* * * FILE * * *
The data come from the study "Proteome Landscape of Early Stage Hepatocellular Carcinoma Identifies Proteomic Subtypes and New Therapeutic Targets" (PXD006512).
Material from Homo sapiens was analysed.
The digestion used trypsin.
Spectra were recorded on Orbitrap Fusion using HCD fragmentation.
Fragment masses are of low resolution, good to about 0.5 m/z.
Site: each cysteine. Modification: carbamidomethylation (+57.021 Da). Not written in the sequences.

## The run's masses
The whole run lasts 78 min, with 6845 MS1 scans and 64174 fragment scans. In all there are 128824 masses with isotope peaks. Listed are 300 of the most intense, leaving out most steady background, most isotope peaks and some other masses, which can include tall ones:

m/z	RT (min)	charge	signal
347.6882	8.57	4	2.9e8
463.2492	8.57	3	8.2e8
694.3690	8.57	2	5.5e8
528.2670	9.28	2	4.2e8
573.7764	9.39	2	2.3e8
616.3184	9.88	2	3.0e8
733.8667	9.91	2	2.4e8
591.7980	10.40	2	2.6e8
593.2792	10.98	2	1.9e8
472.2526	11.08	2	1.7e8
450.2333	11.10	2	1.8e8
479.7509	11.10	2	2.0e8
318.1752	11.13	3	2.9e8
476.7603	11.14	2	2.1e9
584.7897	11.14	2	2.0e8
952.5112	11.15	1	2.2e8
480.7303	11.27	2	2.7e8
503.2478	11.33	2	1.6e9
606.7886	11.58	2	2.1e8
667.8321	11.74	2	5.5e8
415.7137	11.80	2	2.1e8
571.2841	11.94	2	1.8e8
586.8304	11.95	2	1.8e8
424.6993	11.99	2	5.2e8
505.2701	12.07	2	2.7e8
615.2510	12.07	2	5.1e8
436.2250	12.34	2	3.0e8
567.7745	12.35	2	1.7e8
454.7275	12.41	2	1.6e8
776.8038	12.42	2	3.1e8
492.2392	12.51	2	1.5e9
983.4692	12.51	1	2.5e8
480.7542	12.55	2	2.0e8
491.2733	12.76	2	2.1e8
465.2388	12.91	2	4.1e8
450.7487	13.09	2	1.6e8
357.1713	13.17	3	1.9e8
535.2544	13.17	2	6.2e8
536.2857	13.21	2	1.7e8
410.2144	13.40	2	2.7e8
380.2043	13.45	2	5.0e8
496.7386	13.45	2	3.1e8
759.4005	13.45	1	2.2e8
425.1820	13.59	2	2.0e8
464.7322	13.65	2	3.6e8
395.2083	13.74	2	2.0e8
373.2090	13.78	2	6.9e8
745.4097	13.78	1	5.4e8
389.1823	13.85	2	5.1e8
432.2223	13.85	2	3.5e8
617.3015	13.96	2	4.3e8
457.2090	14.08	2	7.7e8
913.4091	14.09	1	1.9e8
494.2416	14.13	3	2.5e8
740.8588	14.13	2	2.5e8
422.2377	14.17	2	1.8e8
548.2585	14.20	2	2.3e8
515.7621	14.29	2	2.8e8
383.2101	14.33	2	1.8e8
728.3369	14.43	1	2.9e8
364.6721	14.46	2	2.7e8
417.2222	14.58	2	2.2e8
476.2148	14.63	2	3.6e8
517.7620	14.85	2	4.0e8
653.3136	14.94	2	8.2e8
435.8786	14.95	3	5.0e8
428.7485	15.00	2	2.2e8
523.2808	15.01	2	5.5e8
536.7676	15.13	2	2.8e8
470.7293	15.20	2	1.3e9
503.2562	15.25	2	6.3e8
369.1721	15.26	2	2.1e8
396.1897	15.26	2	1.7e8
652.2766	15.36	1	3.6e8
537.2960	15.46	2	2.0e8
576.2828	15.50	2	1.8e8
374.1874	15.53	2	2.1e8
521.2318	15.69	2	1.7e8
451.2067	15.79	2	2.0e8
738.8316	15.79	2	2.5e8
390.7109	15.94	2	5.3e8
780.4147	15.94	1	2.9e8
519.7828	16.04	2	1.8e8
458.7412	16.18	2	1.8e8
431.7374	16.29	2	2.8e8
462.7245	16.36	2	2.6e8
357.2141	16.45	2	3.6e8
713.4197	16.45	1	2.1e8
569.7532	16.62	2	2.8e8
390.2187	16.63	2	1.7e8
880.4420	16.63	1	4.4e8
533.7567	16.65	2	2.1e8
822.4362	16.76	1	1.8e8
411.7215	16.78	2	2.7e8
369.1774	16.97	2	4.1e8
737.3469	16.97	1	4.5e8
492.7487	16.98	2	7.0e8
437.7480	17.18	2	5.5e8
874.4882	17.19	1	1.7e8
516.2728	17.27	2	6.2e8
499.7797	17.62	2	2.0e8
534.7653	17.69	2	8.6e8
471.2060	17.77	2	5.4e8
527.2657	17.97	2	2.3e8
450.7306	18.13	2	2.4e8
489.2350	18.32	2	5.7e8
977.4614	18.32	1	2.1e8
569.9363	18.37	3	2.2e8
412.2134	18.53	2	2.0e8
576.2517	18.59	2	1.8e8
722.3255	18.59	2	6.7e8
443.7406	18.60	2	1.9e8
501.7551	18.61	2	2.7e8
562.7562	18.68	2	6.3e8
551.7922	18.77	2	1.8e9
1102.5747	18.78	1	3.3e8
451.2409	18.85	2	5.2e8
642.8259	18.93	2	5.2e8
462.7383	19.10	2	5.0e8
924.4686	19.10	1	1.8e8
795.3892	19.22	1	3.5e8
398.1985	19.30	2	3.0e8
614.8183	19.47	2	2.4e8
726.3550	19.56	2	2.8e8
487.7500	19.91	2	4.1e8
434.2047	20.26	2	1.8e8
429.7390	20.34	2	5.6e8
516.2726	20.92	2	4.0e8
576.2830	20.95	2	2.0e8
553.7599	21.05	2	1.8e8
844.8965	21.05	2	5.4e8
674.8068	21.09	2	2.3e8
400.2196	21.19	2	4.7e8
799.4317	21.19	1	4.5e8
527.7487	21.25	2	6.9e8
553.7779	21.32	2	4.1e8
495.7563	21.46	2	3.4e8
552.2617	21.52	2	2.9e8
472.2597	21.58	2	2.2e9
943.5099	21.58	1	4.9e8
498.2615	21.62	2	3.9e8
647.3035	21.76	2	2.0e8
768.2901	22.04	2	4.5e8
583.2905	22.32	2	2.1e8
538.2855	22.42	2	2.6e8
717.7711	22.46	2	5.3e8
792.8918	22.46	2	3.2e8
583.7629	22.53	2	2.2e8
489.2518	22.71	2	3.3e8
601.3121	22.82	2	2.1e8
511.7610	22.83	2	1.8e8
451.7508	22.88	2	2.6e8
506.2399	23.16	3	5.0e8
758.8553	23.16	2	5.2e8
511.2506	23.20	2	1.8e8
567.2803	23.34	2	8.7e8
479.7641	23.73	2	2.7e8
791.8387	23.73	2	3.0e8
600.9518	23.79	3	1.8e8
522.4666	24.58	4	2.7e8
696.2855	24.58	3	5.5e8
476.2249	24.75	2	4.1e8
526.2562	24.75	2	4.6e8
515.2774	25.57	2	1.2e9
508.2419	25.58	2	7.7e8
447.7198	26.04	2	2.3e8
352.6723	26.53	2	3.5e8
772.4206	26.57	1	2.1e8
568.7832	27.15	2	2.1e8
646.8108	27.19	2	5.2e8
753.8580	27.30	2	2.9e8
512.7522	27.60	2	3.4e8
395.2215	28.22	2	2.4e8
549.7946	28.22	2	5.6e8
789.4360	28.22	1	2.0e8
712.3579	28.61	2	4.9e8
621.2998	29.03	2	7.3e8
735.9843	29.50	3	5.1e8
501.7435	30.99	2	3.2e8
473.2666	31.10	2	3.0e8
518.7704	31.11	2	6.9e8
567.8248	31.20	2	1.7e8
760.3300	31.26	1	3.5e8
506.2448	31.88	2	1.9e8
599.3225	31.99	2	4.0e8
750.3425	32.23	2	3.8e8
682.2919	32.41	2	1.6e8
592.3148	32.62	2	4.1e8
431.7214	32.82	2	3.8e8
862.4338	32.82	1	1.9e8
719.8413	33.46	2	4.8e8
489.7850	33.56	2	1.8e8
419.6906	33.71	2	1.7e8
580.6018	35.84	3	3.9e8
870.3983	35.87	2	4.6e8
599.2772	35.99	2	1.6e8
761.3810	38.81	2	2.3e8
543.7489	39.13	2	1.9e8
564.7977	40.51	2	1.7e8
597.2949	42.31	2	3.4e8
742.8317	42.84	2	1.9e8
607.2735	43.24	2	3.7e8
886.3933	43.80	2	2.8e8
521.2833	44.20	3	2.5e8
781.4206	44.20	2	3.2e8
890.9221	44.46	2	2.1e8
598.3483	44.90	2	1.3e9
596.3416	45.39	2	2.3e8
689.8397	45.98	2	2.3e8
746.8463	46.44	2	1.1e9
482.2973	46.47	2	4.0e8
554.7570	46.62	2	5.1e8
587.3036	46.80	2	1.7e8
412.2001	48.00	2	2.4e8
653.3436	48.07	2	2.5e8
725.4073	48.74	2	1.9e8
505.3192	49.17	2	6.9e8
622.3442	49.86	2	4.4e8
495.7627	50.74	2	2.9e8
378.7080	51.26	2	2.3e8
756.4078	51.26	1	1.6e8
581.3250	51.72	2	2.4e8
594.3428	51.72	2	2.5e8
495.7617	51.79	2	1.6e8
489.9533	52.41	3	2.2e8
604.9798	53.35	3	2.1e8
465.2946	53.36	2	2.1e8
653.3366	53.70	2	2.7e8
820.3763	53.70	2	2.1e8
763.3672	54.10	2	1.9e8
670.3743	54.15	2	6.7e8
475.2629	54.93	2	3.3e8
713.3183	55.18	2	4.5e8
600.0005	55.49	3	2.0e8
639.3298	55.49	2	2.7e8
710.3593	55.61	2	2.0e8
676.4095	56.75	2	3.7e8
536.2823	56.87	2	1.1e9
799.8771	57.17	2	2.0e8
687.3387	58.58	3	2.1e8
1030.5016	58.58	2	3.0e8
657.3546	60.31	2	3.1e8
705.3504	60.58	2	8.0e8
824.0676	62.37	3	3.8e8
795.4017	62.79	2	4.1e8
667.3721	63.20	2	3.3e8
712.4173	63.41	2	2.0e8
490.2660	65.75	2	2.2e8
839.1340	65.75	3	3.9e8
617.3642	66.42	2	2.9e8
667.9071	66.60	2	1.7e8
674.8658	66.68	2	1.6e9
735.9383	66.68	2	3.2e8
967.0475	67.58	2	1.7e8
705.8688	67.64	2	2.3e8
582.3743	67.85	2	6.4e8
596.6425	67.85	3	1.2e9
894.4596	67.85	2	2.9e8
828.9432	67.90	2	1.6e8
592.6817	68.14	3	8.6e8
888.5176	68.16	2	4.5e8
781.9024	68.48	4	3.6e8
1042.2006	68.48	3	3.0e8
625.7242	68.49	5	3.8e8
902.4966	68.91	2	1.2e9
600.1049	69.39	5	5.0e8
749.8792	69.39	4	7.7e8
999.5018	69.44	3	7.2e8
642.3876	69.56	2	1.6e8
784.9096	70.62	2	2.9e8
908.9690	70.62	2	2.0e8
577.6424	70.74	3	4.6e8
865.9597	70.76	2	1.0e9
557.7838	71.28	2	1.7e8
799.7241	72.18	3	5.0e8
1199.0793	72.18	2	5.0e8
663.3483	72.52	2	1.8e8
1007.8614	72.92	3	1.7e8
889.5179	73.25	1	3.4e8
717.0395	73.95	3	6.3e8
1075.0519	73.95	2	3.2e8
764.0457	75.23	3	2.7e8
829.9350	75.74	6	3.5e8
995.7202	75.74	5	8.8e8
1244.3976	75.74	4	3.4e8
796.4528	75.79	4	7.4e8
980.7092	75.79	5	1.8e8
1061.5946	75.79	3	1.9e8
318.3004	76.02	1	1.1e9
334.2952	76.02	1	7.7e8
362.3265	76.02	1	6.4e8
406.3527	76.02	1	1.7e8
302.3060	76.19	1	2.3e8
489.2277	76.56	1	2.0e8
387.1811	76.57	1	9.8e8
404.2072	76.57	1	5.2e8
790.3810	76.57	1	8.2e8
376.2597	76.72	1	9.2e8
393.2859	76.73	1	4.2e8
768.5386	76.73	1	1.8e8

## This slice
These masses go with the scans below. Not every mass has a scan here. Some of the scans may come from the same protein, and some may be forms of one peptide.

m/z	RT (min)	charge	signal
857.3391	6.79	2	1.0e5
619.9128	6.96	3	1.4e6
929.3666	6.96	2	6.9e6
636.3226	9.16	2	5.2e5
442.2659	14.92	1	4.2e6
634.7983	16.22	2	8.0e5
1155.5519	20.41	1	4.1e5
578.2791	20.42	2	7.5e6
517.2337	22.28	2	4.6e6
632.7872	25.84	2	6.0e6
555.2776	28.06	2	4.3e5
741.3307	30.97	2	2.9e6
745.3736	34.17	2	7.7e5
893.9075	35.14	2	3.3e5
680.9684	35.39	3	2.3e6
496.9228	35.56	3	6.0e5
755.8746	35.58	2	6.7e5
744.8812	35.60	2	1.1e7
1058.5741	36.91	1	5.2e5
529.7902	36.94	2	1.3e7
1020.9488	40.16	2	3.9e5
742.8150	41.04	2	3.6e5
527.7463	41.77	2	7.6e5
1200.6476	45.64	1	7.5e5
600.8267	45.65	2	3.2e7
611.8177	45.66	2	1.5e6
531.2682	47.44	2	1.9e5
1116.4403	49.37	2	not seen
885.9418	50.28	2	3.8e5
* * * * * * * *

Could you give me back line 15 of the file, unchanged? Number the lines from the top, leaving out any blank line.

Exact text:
616.3184	9.88	2	3.0e8